Rosie didn’t think of herself as somebody who was easily bothered, but she could not get over having everybody think she’d been vain enough to change her face. She’d think back to that first swelling of the tonsils in the Albuquerque airport, shining her grandmother’s bulky flashlight down her throat and, later, shining the point light from her key ring down, trying to make her friends see the two white scars.
Rosie gave up trying to dress to offset her nose patch, and went the other way. She chose the unwired bra every morning, and let the colour grow out at the parting of her hair. It might have grown out the whole way too, if boredom hadn’t sent her to her email’s junk folder one night:
Hello and bonjour, the message read. I heard about your misfortune through a colleague. While I am known throughout the French world, for you I suppose I will have to make some introduction. I am the Surgeon Who Puts Things Back, it is my specialization.
The Surgeon Who Puts Things Back provided a link to his website (very professional, though the translation showed in places) and proposed, if she wished, to speak over video.
Rosie was surprised his spoken accent wasn’t French, or wasn’t only French. Polish originally, he explained. I joined the Foreign Legion, and am a French citizen by spilled blood. It was during my tour of service that I developed an eye for the many forms of beauty, and the conviction that the women are always better as they were.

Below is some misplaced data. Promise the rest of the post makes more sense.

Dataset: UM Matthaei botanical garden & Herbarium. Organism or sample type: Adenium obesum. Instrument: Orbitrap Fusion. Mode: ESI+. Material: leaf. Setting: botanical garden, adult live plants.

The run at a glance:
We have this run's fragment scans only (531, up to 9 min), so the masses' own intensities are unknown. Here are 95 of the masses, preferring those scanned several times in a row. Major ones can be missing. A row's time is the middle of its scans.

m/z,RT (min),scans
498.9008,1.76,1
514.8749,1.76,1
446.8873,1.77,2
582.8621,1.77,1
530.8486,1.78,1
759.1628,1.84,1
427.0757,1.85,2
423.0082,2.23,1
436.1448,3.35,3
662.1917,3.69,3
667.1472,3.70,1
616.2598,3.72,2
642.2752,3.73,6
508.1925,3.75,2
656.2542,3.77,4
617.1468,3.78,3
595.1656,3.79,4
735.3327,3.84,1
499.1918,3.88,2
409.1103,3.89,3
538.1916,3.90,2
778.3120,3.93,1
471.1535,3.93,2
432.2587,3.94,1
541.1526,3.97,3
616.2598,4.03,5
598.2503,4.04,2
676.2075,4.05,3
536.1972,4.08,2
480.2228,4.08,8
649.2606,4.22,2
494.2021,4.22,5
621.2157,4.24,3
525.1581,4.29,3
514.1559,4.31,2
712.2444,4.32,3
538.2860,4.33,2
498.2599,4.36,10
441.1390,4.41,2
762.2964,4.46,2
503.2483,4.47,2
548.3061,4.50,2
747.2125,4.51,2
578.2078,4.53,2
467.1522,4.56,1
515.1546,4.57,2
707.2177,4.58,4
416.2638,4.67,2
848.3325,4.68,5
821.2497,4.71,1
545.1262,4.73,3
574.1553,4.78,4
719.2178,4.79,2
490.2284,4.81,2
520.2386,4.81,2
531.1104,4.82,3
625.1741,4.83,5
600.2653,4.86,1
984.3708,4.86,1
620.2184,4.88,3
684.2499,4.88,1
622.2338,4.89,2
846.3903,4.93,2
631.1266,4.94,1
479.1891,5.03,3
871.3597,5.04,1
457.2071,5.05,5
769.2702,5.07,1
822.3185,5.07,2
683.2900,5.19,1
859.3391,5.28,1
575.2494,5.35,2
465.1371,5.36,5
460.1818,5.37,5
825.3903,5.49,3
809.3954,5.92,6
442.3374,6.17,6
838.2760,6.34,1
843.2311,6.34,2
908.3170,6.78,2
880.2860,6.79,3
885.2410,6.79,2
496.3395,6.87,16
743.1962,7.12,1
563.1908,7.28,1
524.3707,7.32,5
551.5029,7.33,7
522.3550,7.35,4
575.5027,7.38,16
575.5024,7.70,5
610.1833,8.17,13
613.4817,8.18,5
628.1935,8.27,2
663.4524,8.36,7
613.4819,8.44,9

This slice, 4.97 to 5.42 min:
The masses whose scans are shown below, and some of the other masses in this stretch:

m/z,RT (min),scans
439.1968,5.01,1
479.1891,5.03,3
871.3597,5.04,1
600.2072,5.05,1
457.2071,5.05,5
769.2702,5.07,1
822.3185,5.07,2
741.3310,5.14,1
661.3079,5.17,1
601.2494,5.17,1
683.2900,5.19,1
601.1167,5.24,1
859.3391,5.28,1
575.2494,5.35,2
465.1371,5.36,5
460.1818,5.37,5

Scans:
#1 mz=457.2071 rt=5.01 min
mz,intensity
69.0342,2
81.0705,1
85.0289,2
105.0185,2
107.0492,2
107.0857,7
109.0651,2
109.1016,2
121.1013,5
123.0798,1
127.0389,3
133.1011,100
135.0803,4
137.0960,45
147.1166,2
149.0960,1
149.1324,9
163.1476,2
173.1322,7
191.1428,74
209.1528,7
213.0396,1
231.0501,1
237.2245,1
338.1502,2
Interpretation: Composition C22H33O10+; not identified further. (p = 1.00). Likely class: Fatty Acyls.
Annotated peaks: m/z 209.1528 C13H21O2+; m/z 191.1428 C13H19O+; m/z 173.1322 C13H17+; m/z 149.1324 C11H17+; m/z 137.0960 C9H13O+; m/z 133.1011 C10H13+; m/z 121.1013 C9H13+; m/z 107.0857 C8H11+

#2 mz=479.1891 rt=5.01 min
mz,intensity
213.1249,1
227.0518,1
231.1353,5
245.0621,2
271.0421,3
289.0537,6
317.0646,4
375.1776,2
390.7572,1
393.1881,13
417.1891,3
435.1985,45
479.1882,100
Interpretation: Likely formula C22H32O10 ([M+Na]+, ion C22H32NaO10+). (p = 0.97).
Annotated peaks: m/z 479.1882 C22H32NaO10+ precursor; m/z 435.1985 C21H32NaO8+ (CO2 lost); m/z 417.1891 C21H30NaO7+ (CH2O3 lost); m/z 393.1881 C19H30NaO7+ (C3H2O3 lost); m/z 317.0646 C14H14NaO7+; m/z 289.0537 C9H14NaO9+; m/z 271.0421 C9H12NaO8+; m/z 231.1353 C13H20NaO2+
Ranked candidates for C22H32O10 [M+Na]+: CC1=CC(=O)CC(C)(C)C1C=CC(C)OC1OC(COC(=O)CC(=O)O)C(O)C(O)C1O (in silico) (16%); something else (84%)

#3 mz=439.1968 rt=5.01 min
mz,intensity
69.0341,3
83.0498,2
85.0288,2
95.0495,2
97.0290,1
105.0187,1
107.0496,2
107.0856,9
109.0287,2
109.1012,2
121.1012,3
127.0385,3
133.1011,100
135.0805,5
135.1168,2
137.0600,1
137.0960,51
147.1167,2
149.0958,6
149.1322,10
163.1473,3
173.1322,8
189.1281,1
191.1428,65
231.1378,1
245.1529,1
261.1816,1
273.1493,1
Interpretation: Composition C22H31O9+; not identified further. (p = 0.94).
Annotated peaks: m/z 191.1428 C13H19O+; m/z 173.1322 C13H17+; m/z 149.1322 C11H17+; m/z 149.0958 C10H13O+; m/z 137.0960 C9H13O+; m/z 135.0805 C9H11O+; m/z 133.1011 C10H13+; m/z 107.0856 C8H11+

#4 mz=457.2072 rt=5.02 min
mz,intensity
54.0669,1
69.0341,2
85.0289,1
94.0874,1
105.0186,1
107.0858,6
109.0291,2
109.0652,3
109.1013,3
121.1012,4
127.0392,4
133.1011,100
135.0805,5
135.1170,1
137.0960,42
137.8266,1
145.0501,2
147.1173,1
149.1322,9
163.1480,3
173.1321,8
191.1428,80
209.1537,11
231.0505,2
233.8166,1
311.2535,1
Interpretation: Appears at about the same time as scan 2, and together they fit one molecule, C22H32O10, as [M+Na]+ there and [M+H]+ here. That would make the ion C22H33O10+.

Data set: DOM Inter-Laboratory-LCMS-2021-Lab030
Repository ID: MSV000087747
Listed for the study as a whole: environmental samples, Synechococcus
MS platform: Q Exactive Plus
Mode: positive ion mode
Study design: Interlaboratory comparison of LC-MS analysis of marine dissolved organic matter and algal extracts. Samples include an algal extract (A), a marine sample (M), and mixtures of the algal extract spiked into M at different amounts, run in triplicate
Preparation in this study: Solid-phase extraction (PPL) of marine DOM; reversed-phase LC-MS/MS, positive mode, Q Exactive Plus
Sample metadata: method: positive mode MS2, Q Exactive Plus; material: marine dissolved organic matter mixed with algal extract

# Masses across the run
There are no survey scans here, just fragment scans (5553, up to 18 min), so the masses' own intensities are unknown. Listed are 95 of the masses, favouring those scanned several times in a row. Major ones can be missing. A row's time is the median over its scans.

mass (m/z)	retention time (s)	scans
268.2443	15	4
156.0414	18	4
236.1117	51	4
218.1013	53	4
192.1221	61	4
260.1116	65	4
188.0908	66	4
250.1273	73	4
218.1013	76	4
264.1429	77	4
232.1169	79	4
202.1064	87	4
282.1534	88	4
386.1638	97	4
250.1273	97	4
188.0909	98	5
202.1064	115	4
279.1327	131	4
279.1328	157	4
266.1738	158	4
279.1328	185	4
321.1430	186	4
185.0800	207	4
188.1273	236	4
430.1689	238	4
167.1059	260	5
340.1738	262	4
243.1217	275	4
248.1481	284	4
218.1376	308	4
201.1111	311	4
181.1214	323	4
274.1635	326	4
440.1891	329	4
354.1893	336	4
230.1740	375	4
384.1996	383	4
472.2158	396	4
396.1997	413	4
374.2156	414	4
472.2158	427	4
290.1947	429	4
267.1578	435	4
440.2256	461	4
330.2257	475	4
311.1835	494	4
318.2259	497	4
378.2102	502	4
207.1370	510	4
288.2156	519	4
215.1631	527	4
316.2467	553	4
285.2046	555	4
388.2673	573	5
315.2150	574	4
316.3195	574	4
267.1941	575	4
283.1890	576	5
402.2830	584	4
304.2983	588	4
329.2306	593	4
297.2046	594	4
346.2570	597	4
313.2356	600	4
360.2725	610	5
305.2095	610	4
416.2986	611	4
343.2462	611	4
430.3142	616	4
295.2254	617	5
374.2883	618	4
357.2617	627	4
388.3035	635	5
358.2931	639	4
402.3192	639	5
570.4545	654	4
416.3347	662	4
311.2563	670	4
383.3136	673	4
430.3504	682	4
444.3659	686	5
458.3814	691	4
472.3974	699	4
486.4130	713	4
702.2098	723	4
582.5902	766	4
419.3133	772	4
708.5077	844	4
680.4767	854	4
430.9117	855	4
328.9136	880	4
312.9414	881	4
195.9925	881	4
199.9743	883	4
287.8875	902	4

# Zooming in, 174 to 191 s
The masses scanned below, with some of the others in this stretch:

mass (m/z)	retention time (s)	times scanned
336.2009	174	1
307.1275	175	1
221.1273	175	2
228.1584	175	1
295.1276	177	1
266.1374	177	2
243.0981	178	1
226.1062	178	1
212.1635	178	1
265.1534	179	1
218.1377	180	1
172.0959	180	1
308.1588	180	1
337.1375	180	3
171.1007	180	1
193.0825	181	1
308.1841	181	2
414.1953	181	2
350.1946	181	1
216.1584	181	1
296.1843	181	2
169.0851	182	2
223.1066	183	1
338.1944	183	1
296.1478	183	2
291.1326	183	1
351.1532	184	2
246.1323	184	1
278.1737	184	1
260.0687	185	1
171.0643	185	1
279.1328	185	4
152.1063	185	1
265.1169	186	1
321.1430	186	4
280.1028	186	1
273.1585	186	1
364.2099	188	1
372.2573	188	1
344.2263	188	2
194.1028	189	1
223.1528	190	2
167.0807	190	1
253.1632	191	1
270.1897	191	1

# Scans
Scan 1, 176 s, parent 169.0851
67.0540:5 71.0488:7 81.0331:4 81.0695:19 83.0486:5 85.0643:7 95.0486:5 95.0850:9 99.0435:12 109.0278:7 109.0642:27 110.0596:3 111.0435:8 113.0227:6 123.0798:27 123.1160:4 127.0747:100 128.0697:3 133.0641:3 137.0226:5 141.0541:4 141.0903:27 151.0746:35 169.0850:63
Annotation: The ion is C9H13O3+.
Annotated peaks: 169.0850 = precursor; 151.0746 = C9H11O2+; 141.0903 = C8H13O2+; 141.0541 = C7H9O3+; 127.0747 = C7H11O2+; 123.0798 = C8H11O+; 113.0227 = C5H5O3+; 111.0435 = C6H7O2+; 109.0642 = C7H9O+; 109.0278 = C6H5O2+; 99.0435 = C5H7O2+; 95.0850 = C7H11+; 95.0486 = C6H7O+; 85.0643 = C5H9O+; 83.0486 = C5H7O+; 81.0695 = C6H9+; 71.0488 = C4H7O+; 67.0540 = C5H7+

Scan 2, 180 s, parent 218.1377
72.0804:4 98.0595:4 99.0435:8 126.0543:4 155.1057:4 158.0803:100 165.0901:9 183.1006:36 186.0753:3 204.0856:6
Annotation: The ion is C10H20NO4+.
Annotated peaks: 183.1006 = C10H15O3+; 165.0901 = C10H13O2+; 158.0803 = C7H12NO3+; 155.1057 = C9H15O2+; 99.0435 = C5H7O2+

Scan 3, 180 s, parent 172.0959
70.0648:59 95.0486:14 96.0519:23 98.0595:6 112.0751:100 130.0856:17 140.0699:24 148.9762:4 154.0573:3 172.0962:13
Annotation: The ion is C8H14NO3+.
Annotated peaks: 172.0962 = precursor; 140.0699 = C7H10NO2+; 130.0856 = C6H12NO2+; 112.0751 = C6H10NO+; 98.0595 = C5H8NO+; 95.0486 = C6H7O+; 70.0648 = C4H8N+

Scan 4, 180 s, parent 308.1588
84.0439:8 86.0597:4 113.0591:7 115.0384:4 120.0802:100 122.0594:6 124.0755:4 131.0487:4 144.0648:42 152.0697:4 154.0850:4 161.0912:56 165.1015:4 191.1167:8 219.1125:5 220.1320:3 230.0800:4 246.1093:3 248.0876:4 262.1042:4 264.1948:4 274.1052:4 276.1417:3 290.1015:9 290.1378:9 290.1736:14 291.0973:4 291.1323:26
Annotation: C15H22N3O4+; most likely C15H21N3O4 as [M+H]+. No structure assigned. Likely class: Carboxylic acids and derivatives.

The Surgeon Who Puts Things Back spoke like speaking was a walk in the sun, and he seemed to come to the point by accident. Though my business is thriving, he said, I’d like to attract more customers from the anglophone world; if you’d be willing to feature in a small advertisement, I’d be willing to defray —
Rosie left her job and got on an airplane. She landed in Terminal 1 of Charles de Gaulle and rode a slanted moving sidewalk through the centre of the great optimistic doughnut. Exactly the scale and form of what she felt.
In the waiting room, Rosie looked from client to client. Just like kittens in a box, she thought. Everyone here looks like Christopher Robin. Except that one man who got his chin built. He looks like Rasputin.
All the bungled faces made her curious about her own face. She wasn’t afraid to see it now, knowing it was going to be gone. So she went to la toilette to get a first and final look.
Her skin was parched under the gauze. And there it was: just like Christopher Robin. She covered it again, and thought of a child’s hand waving bye-bye from a train.